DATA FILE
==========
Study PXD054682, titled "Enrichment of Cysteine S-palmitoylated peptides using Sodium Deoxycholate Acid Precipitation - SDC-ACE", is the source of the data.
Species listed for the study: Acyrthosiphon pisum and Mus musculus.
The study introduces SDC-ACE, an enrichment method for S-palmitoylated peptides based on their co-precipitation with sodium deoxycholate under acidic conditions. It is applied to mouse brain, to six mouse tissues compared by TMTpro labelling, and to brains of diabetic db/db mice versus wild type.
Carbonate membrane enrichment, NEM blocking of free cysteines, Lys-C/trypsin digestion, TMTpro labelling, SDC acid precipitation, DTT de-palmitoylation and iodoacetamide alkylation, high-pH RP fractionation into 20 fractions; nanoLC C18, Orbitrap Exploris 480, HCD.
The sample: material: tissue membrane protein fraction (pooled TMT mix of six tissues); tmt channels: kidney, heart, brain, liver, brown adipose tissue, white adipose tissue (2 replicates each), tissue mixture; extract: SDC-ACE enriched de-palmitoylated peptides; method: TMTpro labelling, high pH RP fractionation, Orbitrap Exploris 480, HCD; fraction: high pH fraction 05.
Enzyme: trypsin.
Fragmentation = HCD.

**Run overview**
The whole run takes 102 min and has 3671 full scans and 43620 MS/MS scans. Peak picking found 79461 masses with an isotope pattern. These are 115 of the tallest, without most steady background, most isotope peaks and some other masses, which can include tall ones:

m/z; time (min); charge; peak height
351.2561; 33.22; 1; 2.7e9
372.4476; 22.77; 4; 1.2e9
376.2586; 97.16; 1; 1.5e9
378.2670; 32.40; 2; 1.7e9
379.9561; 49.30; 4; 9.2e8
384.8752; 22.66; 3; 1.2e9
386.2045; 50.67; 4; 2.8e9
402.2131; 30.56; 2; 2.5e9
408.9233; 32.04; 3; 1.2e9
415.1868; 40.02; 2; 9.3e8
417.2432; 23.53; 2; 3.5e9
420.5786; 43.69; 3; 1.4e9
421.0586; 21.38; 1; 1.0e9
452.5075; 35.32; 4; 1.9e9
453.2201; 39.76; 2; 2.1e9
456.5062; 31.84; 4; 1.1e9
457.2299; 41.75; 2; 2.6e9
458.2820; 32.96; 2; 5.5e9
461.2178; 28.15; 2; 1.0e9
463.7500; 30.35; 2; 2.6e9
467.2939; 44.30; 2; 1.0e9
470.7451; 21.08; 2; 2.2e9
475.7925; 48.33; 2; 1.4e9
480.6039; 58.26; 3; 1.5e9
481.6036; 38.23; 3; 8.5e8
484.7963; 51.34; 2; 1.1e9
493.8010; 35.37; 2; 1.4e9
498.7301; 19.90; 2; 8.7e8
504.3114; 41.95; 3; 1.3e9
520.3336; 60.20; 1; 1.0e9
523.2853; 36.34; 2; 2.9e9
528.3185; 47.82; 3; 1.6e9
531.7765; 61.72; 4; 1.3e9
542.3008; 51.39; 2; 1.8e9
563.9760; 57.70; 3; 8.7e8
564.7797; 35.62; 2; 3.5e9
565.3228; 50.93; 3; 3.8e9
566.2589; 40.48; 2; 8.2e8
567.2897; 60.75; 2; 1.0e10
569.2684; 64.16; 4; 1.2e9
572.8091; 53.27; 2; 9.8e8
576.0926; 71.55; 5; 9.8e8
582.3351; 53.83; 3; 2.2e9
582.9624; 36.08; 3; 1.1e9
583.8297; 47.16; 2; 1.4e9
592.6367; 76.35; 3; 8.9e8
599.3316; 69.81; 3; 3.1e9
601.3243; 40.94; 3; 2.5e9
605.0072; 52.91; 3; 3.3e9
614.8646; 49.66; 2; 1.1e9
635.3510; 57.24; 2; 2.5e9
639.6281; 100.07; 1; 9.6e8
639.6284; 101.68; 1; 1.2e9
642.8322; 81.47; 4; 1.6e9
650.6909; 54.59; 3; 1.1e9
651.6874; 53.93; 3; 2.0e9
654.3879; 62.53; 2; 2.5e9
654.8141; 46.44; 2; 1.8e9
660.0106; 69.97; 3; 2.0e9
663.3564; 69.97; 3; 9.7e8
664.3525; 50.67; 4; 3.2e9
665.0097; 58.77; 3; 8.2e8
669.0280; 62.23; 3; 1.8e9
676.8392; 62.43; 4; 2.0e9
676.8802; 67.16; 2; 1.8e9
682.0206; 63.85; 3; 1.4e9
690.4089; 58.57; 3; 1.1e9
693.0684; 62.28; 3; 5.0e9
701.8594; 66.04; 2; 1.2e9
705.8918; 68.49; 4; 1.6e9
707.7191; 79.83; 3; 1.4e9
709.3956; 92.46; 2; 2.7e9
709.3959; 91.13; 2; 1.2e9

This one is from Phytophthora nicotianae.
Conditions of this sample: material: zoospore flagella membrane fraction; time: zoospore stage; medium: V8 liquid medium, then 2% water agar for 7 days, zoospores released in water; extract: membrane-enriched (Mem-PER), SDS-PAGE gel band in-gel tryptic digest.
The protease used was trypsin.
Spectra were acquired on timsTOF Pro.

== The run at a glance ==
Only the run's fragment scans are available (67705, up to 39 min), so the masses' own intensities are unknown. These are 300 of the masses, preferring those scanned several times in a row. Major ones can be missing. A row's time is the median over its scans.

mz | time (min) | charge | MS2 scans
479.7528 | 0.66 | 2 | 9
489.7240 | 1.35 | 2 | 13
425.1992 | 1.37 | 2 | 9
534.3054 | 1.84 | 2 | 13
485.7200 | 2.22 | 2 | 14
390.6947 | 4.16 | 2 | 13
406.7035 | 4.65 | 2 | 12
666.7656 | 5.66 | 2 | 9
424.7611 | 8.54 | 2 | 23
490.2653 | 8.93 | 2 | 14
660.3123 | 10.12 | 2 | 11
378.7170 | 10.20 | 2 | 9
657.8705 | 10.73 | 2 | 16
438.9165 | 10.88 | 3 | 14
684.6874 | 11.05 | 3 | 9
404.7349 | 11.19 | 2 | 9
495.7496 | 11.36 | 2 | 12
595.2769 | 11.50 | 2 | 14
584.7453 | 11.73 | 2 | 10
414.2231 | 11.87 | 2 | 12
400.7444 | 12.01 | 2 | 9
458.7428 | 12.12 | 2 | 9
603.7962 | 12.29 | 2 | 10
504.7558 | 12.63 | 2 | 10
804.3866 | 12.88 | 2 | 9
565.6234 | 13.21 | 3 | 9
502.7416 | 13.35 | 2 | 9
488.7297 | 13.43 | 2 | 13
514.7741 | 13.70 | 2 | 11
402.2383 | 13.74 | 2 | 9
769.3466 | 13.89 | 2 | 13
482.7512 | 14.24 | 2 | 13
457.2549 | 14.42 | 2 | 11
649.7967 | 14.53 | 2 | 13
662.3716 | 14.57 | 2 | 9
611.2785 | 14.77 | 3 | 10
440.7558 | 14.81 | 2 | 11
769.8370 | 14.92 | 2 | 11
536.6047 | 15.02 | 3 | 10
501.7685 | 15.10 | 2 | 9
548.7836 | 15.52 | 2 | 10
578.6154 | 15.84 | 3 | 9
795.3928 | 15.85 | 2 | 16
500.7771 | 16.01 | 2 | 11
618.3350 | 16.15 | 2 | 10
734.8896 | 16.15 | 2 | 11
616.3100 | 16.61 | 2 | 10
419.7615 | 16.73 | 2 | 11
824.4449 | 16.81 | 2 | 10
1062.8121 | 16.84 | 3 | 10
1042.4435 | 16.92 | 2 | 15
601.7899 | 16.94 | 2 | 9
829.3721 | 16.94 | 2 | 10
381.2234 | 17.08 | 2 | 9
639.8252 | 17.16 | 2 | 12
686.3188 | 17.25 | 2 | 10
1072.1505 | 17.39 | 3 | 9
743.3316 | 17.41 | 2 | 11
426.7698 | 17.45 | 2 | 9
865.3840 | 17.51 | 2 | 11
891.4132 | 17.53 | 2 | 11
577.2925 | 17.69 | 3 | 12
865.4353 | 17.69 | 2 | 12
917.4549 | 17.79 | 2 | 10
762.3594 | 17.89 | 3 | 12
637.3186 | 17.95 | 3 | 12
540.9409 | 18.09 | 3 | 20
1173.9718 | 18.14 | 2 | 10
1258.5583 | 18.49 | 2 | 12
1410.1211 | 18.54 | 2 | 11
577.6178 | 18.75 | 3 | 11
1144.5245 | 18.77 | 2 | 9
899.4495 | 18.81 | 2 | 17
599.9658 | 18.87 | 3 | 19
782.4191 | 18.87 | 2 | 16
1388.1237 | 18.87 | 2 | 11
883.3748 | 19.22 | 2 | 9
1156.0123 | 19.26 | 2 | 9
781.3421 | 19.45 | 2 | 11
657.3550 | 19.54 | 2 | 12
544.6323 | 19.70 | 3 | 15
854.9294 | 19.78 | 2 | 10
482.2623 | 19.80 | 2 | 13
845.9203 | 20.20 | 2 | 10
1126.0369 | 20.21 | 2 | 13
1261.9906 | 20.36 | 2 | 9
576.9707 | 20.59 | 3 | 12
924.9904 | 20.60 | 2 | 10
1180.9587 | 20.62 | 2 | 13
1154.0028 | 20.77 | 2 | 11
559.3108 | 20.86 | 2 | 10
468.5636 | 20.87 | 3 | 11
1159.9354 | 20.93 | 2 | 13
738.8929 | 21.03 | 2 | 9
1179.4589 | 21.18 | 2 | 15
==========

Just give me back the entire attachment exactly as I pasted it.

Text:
Study PXD054682, titled "Enrichment of Cysteine S-palmitoylated peptides using Sodium Deoxycholate Acid Precipitation - SDC-ACE", is the source of the data.
Species listed for the study: Acyrthosiphon pisum and Mus musculus.
The study introduces SDC-ACE, an enrichment method for S-palmitoylated peptides based on their co-precipitation with sodium deoxycholate under acidic conditions. It is applied to mouse brain, to six mouse tissues compared by TMTpro labelling, and to brains of diabetic db/db mice versus wild type.
Carbonate membrane enrichment, NEM blocking of free cysteines, Lys-C/trypsin digestion, TMTpro labelling, SDC acid precipitation, DTT de-palmitoylation and iodoacetamide alkylation, high-pH RP fractionation into 20 fractions; nanoLC C18, Orbitrap Exploris 480, HCD.
The sample: material: tissue membrane protein fraction (pooled TMT mix of six tissues); tmt channels: kidney, heart, brain, liver, brown adipose tissue, white adipose tissue (2 replicates each), tissue mixture; extract: SDC-ACE enriched de-palmitoylated peptides; method: TMTpro labelling, high pH RP fractionation, Orbitrap Exploris 480, HCD; fraction: high pH fraction 05.
Enzyme: trypsin.
Fragmentation = HCD.

**Run overview**
The whole run takes 102 min and has 3671 full scans and 43620 MS/MS scans. Peak picking found 79461 masses with an isotope pattern. These are 115 of the tallest, without most steady background, most isotope peaks and some other masses, which can include tall ones:

m/z; time (min); charge; peak height
351.2561; 33.22; 1; 2.7e9
372.4476; 22.77; 4; 1.2e9
376.2586; 97.16; 1; 1.5e9
378.2670; 32.40; 2; 1.7e9
379.9561; 49.30; 4; 9.2e8
384.8752; 22.66; 3; 1.2e9
386.2045; 50.67; 4; 2.8e9
402.2131; 30.56; 2; 2.5e9
408.9233; 32.04; 3; 1.2e9
415.1868; 40.02; 2; 9.3e8
417.2432; 23.53; 2; 3.5e9
420.5786; 43.69; 3; 1.4e9
421.0586; 21.38; 1; 1.0e9
452.5075; 35.32; 4; 1.9e9
453.2201; 39.76; 2; 2.1e9
456.5062; 31.84; 4; 1.1e9
457.2299; 41.75; 2; 2.6e9
458.2820; 32.96; 2; 5.5e9
461.2178; 28.15; 2; 1.0e9
463.7500; 30.35; 2; 2.6e9
467.2939; 44.30; 2; 1.0e9
470.7451; 21.08; 2; 2.2e9
475.7925; 48.33; 2; 1.4e9
480.6039; 58.26; 3; 1.5e9
481.6036; 38.23; 3; 8.5e8
484.7963; 51.34; 2; 1.1e9
493.8010; 35.37; 2; 1.4e9
498.7301; 19.90; 2; 8.7e8
504.3114; 41.95; 3; 1.3e9
520.3336; 60.20; 1; 1.0e9
523.2853; 36.34; 2; 2.9e9
528.3185; 47.82; 3; 1.6e9
531.7765; 61.72; 4; 1.3e9
542.3008; 51.39; 2; 1.8e9
563.9760; 57.70; 3; 8.7e8
564.7797; 35.62; 2; 3.5e9
565.3228; 50.93; 3; 3.8e9
566.2589; 40.48; 2; 8.2e8
567.2897; 60.75; 2; 1.0e10
569.2684; 64.16; 4; 1.2e9
572.8091; 53.27; 2; 9.8e8
576.0926; 71.55; 5; 9.8e8
582.3351; 53.83; 3; 2.2e9
582.9624; 36.08; 3; 1.1e9
583.8297; 47.16; 2; 1.4e9
592.6367; 76.35; 3; 8.9e8
599.3316; 69.81; 3; 3.1e9
601.3243; 40.94; 3; 2.5e9
605.0072; 52.91; 3; 3.3e9
614.8646; 49.66; 2; 1.1e9
635.3510; 57.24; 2; 2.5e9
639.6281; 100.07; 1; 9.6e8
639.6284; 101.68; 1; 1.2e9
642.8322; 81.47; 4; 1.6e9
650.6909; 54.59; 3; 1.1e9
651.6874; 53.93; 3; 2.0e9
654.3879; 62.53; 2; 2.5e9
654.8141; 46.44; 2; 1.8e9
660.0106; 69.97; 3; 2.0e9
663.3564; 69.97; 3; 9.7e8
664.3525; 50.67; 4; 3.2e9
665.0097; 58.77; 3; 8.2e8
669.0280; 62.23; 3; 1.8e9
676.8392; 62.43; 4; 2.0e9
676.8802; 67.16; 2; 1.8e9
682.0206; 63.85; 3; 1.4e9
690.4089; 58.57; 3; 1.1e9
693.0684; 62.28; 3; 5.0e9
701.8594; 66.04; 2; 1.2e9
705.8918; 68.49; 4; 1.6e9
707.7191; 79.83; 3; 1.4e9
709.3956; 92.46; 2; 2.7e9
709.3959; 91.13; 2; 1.2e9

This one is from Phytophthora nicotianae.
Conditions of this sample: material: zoospore flagella membrane fraction; time: zoospore stage; medium: V8 liquid medium, then 2% water agar for 7 days, zoospores released in water; extract: membrane-enriched (Mem-PER), SDS-PAGE gel band in-gel tryptic digest.
The protease used was trypsin.
Spectra were acquired on timsTOF Pro.

== The run at a glance ==
Only the run's fragment scans are available (67705, up to 39 min), so the masses' own intensities are unknown. These are 300 of the masses, preferring those scanned several times in a row. Major ones can be missing. A row's time is the median over its scans.

mz | time (min) | charge | MS2 scans
479.7528 | 0.66 | 2 | 9
489.7240 | 1.35 | 2 | 13
425.1992 | 1.37 | 2 | 9
534.3054 | 1.84 | 2 | 13
485.7200 | 2.22 | 2 | 14
390.6947 | 4.16 | 2 | 13
406.7035 | 4.65 | 2 | 12
666.7656 | 5.66 | 2 | 9
424.7611 | 8.54 | 2 | 23
490.2653 | 8.93 | 2 | 14
660.3123 | 10.12 | 2 | 11
378.7170 | 10.20 | 2 | 9
657.8705 | 10.73 | 2 | 16
438.9165 | 10.88 | 3 | 14
684.6874 | 11.05 | 3 | 9
404.7349 | 11.19 | 2 | 9
495.7496 | 11.36 | 2 | 12
595.2769 | 11.50 | 2 | 14
584.7453 | 11.73 | 2 | 10
414.2231 | 11.87 | 2 | 12
400.7444 | 12.01 | 2 | 9
458.7428 | 12.12 | 2 | 9
603.7962 | 12.29 | 2 | 10
504.7558 | 12.63 | 2 | 10
804.3866 | 12.88 | 2 | 9
565.6234 | 13.21 | 3 | 9
502.7416 | 13.35 | 2 | 9
488.7297 | 13.43 | 2 | 13
514.7741 | 13.70 | 2 | 11
402.2383 | 13.74 | 2 | 9
769.3466 | 13.89 | 2 | 13
482.7512 | 14.24 | 2 | 13
457.2549 | 14.42 | 2 | 11
649.7967 | 14.53 | 2 | 13
662.3716 | 14.57 | 2 | 9
611.2785 | 14.77 | 3 | 10
440.7558 | 14.81 | 2 | 11
769.8370 | 14.92 | 2 | 11
536.6047 | 15.02 | 3 | 10
501.7685 | 15.10 | 2 | 9
548.7836 | 15.52 | 2 | 10
578.6154 | 15.84 | 3 | 9
795.3928 | 15.85 | 2 | 16
500.7771 | 16.01 | 2 | 11
618.3350 | 16.15 | 2 | 10
734.8896 | 16.15 | 2 | 11
616.3100 | 16.61 | 2 | 10
419.7615 | 16.73 | 2 | 11
824.4449 | 16.81 | 2 | 10
1062.8121 | 16.84 | 3 | 10
1042.4435 | 16.92 | 2 | 15
601.7899 | 16.94 | 2 | 9
829.3721 | 16.94 | 2 | 10
381.2234 | 17.08 | 2 | 9
639.8252 | 17.16 | 2 | 12
686.3188 | 17.25 | 2 | 10
1072.1505 | 17.39 | 3 | 9
743.3316 | 17.41 | 2 | 11
426.7698 | 17.45 | 2 | 9
865.3840 | 17.51 | 2 | 11
891.4132 | 17.53 | 2 | 11
577.2925 | 17.69 | 3 | 12
865.4353 | 17.69 | 2 | 12
917.4549 | 17.79 | 2 | 10
762.3594 | 17.89 | 3 | 12
637.3186 | 17.95 | 3 | 12
540.9409 | 18.09 | 3 | 20
1173.9718 | 18.14 | 2 | 10
1258.5583 | 18.49 | 2 | 12
1410.1211 | 18.54 | 2 | 11
577.6178 | 18.75 | 3 | 11
1144.5245 | 18.77 | 2 | 9
899.4495 | 18.81 | 2 | 17
599.9658 | 18.87 | 3 | 19
782.4191 | 18.87 | 2 | 16
1388.1237 | 18.87 | 2 | 11
883.3748 | 19.22 | 2 | 9
1156.0123 | 19.26 | 2 | 9
781.3421 | 19.45 | 2 | 11
657.3550 | 19.54 | 2 | 12
544.6323 | 19.70 | 3 | 15
854.9294 | 19.78 | 2 | 10
482.2623 | 19.80 | 2 | 13
845.9203 | 20.20 | 2 | 10
1126.0369 | 20.21 | 2 | 13
1261.9906 | 20.36 | 2 | 9
576.9707 | 20.59 | 3 | 12
924.9904 | 20.60 | 2 | 10
1180.9587 | 20.62 | 2 | 13
1154.0028 | 20.77 | 2 | 11
559.3108 | 20.86 | 2 | 10
468.5636 | 20.87 | 3 | 11
1159.9354 | 20.93 | 2 | 13
738.8929 | 21.03 | 2 | 9
1179.4589 | 21.18 | 2 | 15